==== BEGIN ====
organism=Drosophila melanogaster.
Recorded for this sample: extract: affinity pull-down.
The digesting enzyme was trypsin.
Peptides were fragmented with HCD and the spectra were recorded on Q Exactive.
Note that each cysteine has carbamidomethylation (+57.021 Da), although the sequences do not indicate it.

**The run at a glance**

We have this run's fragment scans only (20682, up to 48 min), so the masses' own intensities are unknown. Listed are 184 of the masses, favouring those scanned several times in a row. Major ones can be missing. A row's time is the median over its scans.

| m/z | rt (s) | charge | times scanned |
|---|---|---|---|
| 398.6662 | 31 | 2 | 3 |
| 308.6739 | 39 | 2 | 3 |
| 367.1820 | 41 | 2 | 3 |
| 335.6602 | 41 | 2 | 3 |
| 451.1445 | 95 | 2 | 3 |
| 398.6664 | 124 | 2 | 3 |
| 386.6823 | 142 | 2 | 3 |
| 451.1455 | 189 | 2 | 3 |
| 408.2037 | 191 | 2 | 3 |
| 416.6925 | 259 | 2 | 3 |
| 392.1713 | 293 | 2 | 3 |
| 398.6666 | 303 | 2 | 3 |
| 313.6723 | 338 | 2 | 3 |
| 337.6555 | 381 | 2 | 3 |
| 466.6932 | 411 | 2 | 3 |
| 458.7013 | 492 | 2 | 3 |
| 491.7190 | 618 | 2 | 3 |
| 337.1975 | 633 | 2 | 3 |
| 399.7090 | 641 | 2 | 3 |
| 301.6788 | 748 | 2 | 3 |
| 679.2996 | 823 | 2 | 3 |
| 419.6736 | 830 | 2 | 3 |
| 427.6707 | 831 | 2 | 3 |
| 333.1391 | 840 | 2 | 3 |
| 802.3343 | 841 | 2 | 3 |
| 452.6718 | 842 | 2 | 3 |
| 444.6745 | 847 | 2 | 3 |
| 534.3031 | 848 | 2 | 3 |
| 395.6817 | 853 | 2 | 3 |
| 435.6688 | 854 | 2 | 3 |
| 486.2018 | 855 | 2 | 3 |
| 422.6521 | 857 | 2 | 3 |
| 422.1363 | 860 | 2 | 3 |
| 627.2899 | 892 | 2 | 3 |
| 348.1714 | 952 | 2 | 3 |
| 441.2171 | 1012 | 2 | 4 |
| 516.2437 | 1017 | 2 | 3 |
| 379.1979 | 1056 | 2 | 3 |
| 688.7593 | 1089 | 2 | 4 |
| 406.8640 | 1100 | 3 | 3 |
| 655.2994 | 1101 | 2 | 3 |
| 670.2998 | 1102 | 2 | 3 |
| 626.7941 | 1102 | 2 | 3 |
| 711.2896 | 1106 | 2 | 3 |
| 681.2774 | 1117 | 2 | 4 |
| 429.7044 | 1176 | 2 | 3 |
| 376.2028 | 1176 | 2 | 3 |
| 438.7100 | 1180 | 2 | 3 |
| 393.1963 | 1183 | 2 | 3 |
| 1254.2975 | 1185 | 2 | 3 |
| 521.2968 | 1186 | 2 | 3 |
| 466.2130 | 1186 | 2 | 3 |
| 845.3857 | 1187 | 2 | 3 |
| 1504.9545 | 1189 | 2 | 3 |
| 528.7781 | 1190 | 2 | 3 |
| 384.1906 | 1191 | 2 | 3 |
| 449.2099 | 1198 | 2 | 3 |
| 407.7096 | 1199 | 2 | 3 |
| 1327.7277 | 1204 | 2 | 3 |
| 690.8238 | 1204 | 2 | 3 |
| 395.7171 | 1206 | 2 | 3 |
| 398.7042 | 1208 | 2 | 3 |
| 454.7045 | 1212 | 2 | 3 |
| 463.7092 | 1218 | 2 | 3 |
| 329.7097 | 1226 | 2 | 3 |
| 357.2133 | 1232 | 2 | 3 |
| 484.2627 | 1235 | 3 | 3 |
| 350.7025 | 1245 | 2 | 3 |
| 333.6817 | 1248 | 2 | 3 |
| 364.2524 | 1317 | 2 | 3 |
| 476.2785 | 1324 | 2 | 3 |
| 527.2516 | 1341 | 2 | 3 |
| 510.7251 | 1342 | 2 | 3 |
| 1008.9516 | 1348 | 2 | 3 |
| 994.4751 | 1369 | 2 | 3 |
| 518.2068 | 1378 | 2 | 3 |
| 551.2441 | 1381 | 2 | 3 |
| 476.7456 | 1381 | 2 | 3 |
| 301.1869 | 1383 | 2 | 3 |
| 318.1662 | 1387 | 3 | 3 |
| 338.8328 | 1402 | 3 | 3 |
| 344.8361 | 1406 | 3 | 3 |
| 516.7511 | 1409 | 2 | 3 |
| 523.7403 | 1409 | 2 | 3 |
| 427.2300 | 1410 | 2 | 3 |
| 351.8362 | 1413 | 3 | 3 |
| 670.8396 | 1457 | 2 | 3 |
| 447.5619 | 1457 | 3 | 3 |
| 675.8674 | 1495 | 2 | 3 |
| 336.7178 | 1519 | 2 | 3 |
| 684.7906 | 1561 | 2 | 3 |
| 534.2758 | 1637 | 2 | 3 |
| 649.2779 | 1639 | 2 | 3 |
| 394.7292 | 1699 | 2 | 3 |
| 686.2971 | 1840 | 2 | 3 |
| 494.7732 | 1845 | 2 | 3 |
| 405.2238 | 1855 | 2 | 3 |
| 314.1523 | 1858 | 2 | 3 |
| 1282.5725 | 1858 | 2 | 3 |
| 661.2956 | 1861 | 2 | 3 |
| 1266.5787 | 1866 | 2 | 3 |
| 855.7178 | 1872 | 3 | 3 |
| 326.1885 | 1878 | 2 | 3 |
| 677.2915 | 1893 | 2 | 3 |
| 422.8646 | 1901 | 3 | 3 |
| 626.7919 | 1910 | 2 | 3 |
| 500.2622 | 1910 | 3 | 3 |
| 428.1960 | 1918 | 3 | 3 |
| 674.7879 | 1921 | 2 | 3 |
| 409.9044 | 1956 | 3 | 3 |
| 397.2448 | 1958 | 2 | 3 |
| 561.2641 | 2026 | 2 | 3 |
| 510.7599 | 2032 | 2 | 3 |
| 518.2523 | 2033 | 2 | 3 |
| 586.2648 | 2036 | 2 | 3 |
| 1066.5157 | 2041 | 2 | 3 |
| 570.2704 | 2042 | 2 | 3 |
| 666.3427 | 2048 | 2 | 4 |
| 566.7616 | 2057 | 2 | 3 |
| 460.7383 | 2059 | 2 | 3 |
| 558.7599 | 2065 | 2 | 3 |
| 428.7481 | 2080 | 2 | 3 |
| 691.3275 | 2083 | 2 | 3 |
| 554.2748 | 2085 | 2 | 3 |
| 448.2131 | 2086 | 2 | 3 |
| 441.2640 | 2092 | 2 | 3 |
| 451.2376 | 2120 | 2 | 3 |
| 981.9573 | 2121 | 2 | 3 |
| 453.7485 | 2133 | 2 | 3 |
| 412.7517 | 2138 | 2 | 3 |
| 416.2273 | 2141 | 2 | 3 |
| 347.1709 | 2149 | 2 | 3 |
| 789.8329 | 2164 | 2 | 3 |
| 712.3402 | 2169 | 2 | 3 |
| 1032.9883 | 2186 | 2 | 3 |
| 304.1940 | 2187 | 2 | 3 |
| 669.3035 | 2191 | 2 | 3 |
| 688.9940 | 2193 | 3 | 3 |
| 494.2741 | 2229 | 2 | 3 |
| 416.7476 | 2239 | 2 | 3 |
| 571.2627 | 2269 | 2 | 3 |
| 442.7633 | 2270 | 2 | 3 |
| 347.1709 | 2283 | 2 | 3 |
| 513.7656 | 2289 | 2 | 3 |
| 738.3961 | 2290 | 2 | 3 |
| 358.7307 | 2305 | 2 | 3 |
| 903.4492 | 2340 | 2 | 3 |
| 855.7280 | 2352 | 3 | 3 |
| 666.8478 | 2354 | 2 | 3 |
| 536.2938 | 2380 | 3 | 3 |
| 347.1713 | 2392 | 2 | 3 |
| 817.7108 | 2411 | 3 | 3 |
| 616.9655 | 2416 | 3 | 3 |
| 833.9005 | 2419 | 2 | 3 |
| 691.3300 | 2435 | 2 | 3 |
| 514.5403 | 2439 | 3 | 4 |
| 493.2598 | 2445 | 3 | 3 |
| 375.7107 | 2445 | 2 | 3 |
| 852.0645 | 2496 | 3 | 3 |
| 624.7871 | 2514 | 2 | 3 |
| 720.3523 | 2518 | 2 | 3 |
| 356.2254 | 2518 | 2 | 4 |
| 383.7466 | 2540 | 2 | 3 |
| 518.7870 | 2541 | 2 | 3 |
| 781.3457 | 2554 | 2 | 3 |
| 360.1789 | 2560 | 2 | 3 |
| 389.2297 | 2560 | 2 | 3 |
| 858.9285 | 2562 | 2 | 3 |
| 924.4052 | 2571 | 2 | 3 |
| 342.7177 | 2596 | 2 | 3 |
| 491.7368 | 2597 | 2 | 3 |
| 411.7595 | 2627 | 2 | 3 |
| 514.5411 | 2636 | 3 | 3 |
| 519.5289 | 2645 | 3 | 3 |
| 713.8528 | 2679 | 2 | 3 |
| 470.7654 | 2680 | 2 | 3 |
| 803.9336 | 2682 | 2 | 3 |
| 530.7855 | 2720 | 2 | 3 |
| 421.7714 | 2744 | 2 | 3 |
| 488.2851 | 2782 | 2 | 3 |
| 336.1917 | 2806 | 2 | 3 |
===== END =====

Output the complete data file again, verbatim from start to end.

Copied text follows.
organism=Drosophila melanogaster.
Recorded for this sample: extract: affinity pull-down.
The digesting enzyme was trypsin.
Peptides were fragmented with HCD and the spectra were recorded on Q Exactive.
Note that each cysteine has carbamidomethylation (+57.021 Da), although the sequences do not indicate it.

**The run at a glance**

We have this run's fragment scans only (20682, up to 48 min), so the masses' own intensities are unknown. Listed are 184 of the masses, favouring those scanned several times in a row. Major ones can be missing. A row's time is the median over its scans.

| m/z | rt (s) | charge | times scanned |
|---|---|---|---|
| 398.6662 | 31 | 2 | 3 |
| 308.6739 | 39 | 2 | 3 |
| 367.1820 | 41 | 2 | 3 |
| 335.6602 | 41 | 2 | 3 |
| 451.1445 | 95 | 2 | 3 |
| 398.6664 | 124 | 2 | 3 |
| 386.6823 | 142 | 2 | 3 |
| 451.1455 | 189 | 2 | 3 |
| 408.2037 | 191 | 2 | 3 |
| 416.6925 | 259 | 2 | 3 |
| 392.1713 | 293 | 2 | 3 |
| 398.6666 | 303 | 2 | 3 |
| 313.6723 | 338 | 2 | 3 |
| 337.6555 | 381 | 2 | 3 |
| 466.6932 | 411 | 2 | 3 |
| 458.7013 | 492 | 2 | 3 |
| 491.7190 | 618 | 2 | 3 |
| 337.1975 | 633 | 2 | 3 |
| 399.7090 | 641 | 2 | 3 |
| 301.6788 | 748 | 2 | 3 |
| 679.2996 | 823 | 2 | 3 |
| 419.6736 | 830 | 2 | 3 |
| 427.6707 | 831 | 2 | 3 |
| 333.1391 | 840 | 2 | 3 |
| 802.3343 | 841 | 2 | 3 |
| 452.6718 | 842 | 2 | 3 |
| 444.6745 | 847 | 2 | 3 |
| 534.3031 | 848 | 2 | 3 |
| 395.6817 | 853 | 2 | 3 |
| 435.6688 | 854 | 2 | 3 |
| 486.2018 | 855 | 2 | 3 |
| 422.6521 | 857 | 2 | 3 |
| 422.1363 | 860 | 2 | 3 |
| 627.2899 | 892 | 2 | 3 |
| 348.1714 | 952 | 2 | 3 |
| 441.2171 | 1012 | 2 | 4 |
| 516.2437 | 1017 | 2 | 3 |
| 379.1979 | 1056 | 2 | 3 |
| 688.7593 | 1089 | 2 | 4 |
| 406.8640 | 1100 | 3 | 3 |
| 655.2994 | 1101 | 2 | 3 |
| 670.2998 | 1102 | 2 | 3 |
| 626.7941 | 1102 | 2 | 3 |
| 711.2896 | 1106 | 2 | 3 |
| 681.2774 | 1117 | 2 | 4 |
| 429.7044 | 1176 | 2 | 3 |
| 376.2028 | 1176 | 2 | 3 |
| 438.7100 | 1180 | 2 | 3 |
| 393.1963 | 1183 | 2 | 3 |
| 1254.2975 | 1185 | 2 | 3 |
| 521.2968 | 1186 | 2 | 3 |
| 466.2130 | 1186 | 2 | 3 |
| 845.3857 | 1187 | 2 | 3 |
| 1504.9545 | 1189 | 2 | 3 |
| 528.7781 | 1190 | 2 | 3 |
| 384.1906 | 1191 | 2 | 3 |
| 449.2099 | 1198 | 2 | 3 |
| 407.7096 | 1199 | 2 | 3 |
| 1327.7277 | 1204 | 2 | 3 |
| 690.8238 | 1204 | 2 | 3 |
| 395.7171 | 1206 | 2 | 3 |
| 398.7042 | 1208 | 2 | 3 |
| 454.7045 | 1212 | 2 | 3 |
| 463.7092 | 1218 | 2 | 3 |
| 329.7097 | 1226 | 2 | 3 |
| 357.2133 | 1232 | 2 | 3 |
| 484.2627 | 1235 | 3 | 3 |
| 350.7025 | 1245 | 2 | 3 |
| 333.6817 | 1248 | 2 | 3 |
| 364.2524 | 1317 | 2 | 3 |
| 476.2785 | 1324 | 2 | 3 |
| 527.2516 | 1341 | 2 | 3 |
| 510.7251 | 1342 | 2 | 3 |
| 1008.9516 | 1348 | 2 | 3 |
| 994.4751 | 1369 | 2 | 3 |
| 518.2068 | 1378 | 2 | 3 |
| 551.2441 | 1381 | 2 | 3 |
| 476.7456 | 1381 | 2 | 3 |
| 301.1869 | 1383 | 2 | 3 |
| 318.1662 | 1387 | 3 | 3 |
| 338.8328 | 1402 | 3 | 3 |
| 344.8361 | 1406 | 3 | 3 |
| 516.7511 | 1409 | 2 | 3 |
| 523.7403 | 1409 | 2 | 3 |
| 427.2300 | 1410 | 2 | 3 |
| 351.8362 | 1413 | 3 | 3 |
| 670.8396 | 1457 | 2 | 3 |
| 447.5619 | 1457 | 3 | 3 |
| 675.8674 | 1495 | 2 | 3 |
| 336.7178 | 1519 | 2 | 3 |
| 684.7906 | 1561 | 2 | 3 |
| 534.2758 | 1637 | 2 | 3 |
| 649.2779 | 1639 | 2 | 3 |
| 394.7292 | 1699 | 2 | 3 |
| 686.2971 | 1840 | 2 | 3 |
| 494.7732 | 1845 | 2 | 3 |
| 405.2238 | 1855 | 2 | 3 |
| 314.1523 | 1858 | 2 | 3 |
| 1282.5725 | 1858 | 2 | 3 |
| 661.2956 | 1861 | 2 | 3 |
| 1266.5787 | 1866 | 2 | 3 |
| 855.7178 | 1872 | 3 | 3 |
| 326.1885 | 1878 | 2 | 3 |
| 677.2915 | 1893 | 2 | 3 |
| 422.8646 | 1901 | 3 | 3 |
| 626.7919 | 1910 | 2 | 3 |
| 500.2622 | 1910 | 3 | 3 |
| 428.1960 | 1918 | 3 | 3 |
| 674.7879 | 1921 | 2 | 3 |
| 409.9044 | 1956 | 3 | 3 |
| 397.2448 | 1958 | 2 | 3 |
| 561.2641 | 2026 | 2 | 3 |
| 510.7599 | 2032 | 2 | 3 |
| 518.2523 | 2033 | 2 | 3 |
| 586.2648 | 2036 | 2 | 3 |
| 1066.5157 | 2041 | 2 | 3 |
| 570.2704 | 2042 | 2 | 3 |
| 666.3427 | 2048 | 2 | 4 |
| 566.7616 | 2057 | 2 | 3 |
| 460.7383 | 2059 | 2 | 3 |
| 558.7599 | 2065 | 2 | 3 |
| 428.7481 | 2080 | 2 | 3 |
| 691.3275 | 2083 | 2 | 3 |
| 554.2748 | 2085 | 2 | 3 |
| 448.2131 | 2086 | 2 | 3 |
| 441.2640 | 2092 | 2 | 3 |
| 451.2376 | 2120 | 2 | 3 |
| 981.9573 | 2121 | 2 | 3 |
| 453.7485 | 2133 | 2 | 3 |
| 412.7517 | 2138 | 2 | 3 |
| 416.2273 | 2141 | 2 | 3 |
| 347.1709 | 2149 | 2 | 3 |
| 789.8329 | 2164 | 2 | 3 |
| 712.3402 | 2169 | 2 | 3 |
| 1032.9883 | 2186 | 2 | 3 |
| 304.1940 | 2187 | 2 | 3 |
| 669.3035 | 2191 | 2 | 3 |
| 688.9940 | 2193 | 3 | 3 |
| 494.2741 | 2229 | 2 | 3 |
| 416.7476 | 2239 | 2 | 3 |
| 571.2627 | 2269 | 2 | 3 |
| 442.7633 | 2270 | 2 | 3 |
| 347.1709 | 2283 | 2 | 3 |
| 513.7656 | 2289 | 2 | 3 |
| 738.3961 | 2290 | 2 | 3 |
| 358.7307 | 2305 | 2 | 3 |
| 903.4492 | 2340 | 2 | 3 |
| 855.7280 | 2352 | 3 | 3 |
| 666.8478 | 2354 | 2 | 3 |
| 536.2938 | 2380 | 3 | 3 |
| 347.1713 | 2392 | 2 | 3 |
| 817.7108 | 2411 | 3 | 3 |
| 616.9655 | 2416 | 3 | 3 |
| 833.9005 | 2419 | 2 | 3 |
| 691.3300 | 2435 | 2 | 3 |
| 514.5403 | 2439 | 3 | 4 |
| 493.2598 | 2445 | 3 | 3 |
| 375.7107 | 2445 | 2 | 3 |
| 852.0645 | 2496 | 3 | 3 |
| 624.7871 | 2514 | 2 | 3 |
| 720.3523 | 2518 | 2 | 3 |
| 356.2254 | 2518 | 2 | 4 |
| 383.7466 | 2540 | 2 | 3 |
| 518.7870 | 2541 | 2 | 3 |
| 781.3457 | 2554 | 2 | 3 |
| 360.1789 | 2560 | 2 | 3 |
| 389.2297 | 2560 | 2 | 3 |
| 858.9285 | 2562 | 2 | 3 |
| 924.4052 | 2571 | 2 | 3 |
| 342.7177 | 2596 | 2 | 3 |
| 491.7368 | 2597 | 2 | 3 |
| 411.7595 | 2627 | 2 | 3 |
| 514.5411 | 2636 | 3 | 3 |
| 519.5289 | 2645 | 3 | 3 |
| 713.8528 | 2679 | 2 | 3 |
| 470.7654 | 2680 | 2 | 3 |
| 803.9336 | 2682 | 2 | 3 |
| 530.7855 | 2720 | 2 | 3 |
| 421.7714 | 2744 | 2 | 3 |
| 488.2851 | 2782 | 2 | 3 |
| 336.1917 | 2806 | 2 | 3 |